Satellite observations of the oceans over the past three decades have truly revolutionized our understanding of global climate change through measurements and modeling of the ocean-atmosphere climate system. Global data sets of ocean surface topography available on time scales of hours to decades have been and will continue to be a vital resource for scientists, commercial partners, and policy makers in fields like oceanography, meteorology, ocean commerce, and disaster mitigation.
The nearly two decades of ocean altimetry observations have contributed to many fundamental advances in understanding global ocean circulation and its role in climate. The seasonal changes of ocean surface topography are mapped globally. These represent the most fundamental climate changes that ocean-atmosphere coupled models must be able to simulate before they are useful in other applications. Forecasting models have benefited from the data by improving the ability to predict events such as El Niño climate cycles. New understanding has been gained on the nature of long-period ocean waves that transmit climate signals across ocean basins. The best models for the tides in open ocean have been constructed using this data, and have lead to the discovery of the role of tides in deep ocean mixing, an important factor in determining the patterns of large-scale ocean circulation. The mean sea level of the global oceans, a key indicator of global climate change, is being monitored using ocean altimetry measurements.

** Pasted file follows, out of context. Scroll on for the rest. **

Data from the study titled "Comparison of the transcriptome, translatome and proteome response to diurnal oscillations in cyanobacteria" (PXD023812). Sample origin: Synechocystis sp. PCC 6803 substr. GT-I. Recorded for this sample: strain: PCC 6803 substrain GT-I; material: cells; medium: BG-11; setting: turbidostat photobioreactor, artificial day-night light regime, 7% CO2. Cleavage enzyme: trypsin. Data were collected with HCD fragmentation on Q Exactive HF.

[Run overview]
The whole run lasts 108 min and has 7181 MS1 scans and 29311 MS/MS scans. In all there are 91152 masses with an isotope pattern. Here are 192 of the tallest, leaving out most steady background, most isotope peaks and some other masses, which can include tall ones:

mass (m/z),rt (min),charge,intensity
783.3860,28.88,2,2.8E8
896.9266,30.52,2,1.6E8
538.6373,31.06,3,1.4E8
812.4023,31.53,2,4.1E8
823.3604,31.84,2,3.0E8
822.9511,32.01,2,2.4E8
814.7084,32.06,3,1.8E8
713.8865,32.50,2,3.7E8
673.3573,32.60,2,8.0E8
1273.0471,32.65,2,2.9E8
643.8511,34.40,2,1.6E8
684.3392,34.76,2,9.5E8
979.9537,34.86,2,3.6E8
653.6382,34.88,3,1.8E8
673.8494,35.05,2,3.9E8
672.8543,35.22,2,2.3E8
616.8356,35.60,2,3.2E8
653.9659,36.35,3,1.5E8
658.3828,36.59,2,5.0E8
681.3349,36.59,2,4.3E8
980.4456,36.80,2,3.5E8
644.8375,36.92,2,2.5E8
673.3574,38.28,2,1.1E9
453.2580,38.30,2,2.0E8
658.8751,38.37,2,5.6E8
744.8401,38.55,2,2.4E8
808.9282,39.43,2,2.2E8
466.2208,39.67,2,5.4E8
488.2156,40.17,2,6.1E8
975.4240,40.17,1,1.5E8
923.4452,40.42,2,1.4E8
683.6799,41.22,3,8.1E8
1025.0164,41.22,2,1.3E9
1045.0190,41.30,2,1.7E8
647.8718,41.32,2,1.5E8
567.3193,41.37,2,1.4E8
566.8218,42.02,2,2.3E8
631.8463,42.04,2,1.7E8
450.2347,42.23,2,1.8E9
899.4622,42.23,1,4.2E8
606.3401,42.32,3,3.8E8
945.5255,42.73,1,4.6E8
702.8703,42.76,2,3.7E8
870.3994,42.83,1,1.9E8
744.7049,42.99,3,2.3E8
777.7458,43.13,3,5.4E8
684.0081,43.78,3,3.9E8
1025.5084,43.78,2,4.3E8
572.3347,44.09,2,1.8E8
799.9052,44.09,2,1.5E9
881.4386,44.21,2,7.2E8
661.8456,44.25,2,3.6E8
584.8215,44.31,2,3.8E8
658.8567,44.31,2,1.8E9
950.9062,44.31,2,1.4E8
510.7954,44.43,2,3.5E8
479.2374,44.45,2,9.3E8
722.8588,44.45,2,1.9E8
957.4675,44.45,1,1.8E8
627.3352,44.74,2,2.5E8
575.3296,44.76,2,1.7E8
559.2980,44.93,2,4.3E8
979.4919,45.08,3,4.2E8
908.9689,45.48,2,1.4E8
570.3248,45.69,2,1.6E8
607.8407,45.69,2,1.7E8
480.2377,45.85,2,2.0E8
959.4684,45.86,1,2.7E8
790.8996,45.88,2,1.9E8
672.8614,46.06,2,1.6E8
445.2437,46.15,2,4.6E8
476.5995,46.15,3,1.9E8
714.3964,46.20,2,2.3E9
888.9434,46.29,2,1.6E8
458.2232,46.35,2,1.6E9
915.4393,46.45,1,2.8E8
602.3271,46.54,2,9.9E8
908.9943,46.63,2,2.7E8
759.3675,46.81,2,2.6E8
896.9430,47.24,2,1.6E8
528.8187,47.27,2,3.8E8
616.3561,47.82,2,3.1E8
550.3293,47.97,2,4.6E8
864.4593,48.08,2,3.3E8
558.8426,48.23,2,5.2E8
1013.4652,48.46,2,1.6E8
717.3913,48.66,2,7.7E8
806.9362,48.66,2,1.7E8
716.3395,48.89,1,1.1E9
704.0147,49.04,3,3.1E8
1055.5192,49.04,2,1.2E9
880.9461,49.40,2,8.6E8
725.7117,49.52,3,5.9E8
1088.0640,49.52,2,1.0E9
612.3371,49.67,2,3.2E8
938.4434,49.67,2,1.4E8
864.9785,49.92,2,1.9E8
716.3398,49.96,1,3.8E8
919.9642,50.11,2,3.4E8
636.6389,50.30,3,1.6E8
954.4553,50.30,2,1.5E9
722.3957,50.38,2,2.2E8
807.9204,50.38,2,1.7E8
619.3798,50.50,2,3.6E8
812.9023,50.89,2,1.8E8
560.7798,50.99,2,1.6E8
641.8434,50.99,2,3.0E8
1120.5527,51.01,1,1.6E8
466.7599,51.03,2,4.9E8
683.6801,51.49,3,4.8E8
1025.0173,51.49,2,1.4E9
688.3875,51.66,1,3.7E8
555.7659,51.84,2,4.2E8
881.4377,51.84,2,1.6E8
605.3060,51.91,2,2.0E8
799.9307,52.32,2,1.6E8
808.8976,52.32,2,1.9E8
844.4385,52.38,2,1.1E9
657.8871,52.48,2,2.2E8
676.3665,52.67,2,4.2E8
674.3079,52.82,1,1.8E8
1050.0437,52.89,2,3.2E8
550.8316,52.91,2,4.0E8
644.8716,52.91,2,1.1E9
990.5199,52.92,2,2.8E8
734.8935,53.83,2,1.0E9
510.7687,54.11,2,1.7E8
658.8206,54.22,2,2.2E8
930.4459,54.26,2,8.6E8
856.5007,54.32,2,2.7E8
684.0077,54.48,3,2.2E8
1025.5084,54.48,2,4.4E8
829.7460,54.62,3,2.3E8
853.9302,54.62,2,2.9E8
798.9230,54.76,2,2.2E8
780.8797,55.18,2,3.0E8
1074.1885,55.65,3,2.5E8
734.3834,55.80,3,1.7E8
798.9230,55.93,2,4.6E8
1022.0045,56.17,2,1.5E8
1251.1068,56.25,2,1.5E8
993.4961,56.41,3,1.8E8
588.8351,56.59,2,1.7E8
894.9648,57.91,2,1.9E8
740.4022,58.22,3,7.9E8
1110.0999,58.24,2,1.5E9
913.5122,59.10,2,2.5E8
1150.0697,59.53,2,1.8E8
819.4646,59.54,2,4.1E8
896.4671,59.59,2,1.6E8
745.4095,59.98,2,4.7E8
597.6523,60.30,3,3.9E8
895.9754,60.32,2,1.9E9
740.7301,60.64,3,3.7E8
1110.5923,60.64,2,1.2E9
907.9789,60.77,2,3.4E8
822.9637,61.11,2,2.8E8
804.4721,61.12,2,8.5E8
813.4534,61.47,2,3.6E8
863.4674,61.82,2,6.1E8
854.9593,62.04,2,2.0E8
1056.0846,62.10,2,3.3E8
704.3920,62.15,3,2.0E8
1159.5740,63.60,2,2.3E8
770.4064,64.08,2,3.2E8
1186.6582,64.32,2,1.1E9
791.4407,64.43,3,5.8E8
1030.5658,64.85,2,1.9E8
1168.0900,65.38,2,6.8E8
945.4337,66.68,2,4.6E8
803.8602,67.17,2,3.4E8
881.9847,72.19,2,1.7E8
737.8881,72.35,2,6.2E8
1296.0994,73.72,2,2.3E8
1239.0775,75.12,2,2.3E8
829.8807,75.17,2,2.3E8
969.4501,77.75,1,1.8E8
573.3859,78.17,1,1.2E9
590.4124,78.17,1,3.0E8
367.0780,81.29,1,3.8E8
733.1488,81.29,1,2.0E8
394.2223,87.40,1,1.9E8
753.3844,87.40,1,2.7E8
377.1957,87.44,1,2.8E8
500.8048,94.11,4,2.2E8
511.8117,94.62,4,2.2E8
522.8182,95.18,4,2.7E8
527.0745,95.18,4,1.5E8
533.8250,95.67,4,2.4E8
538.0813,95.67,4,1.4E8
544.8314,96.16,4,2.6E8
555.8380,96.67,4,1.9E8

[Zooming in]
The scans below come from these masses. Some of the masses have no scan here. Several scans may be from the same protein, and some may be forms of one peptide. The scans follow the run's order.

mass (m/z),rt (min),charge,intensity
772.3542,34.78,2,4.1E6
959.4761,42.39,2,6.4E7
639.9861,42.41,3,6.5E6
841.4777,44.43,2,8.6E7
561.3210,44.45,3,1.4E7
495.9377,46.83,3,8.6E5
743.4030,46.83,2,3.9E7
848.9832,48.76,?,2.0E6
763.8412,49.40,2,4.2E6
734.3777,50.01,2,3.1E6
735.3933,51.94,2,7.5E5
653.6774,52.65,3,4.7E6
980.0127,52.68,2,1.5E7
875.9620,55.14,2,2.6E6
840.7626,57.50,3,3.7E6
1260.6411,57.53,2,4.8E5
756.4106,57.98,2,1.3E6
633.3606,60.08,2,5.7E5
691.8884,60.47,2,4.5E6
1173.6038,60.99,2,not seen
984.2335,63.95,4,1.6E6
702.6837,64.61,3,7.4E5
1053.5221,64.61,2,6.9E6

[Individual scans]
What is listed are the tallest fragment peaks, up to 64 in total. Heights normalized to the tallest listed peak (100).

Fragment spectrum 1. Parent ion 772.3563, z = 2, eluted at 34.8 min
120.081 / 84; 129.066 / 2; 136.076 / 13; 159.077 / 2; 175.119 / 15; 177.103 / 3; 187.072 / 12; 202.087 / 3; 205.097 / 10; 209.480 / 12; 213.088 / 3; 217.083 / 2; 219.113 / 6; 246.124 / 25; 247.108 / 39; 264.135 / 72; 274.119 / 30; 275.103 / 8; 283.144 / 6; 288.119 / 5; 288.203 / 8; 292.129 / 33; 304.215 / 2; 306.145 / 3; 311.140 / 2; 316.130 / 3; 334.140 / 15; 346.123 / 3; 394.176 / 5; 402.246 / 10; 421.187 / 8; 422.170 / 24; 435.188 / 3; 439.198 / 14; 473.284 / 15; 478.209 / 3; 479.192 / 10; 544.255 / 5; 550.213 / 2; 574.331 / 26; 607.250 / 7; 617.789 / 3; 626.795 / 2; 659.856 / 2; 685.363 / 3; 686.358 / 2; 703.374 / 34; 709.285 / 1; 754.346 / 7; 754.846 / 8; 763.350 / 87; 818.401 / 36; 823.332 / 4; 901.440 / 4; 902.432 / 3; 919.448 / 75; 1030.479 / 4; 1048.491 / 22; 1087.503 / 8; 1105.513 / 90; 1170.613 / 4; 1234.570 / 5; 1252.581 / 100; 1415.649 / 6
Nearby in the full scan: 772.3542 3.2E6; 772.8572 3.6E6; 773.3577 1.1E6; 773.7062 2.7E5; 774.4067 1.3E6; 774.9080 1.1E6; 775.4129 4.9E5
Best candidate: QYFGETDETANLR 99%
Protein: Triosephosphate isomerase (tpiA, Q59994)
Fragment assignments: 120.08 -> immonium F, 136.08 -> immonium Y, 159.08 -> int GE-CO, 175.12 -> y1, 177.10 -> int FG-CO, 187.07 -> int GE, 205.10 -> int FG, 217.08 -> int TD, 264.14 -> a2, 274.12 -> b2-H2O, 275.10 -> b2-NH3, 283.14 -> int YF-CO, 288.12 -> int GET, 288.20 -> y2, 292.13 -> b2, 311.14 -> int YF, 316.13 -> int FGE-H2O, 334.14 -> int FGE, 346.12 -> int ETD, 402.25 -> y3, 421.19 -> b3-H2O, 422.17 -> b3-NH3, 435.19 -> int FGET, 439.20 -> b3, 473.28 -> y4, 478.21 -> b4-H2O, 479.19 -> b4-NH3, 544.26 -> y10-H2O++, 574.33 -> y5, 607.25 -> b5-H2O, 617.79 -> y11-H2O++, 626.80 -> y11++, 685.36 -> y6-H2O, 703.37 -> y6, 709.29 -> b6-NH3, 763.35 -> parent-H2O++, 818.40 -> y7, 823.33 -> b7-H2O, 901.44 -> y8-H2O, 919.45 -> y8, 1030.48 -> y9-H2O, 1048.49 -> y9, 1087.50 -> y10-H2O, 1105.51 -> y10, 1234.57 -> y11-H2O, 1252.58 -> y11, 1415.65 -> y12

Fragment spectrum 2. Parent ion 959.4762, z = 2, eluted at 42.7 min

Additionaly, there have been many social and economic benefits: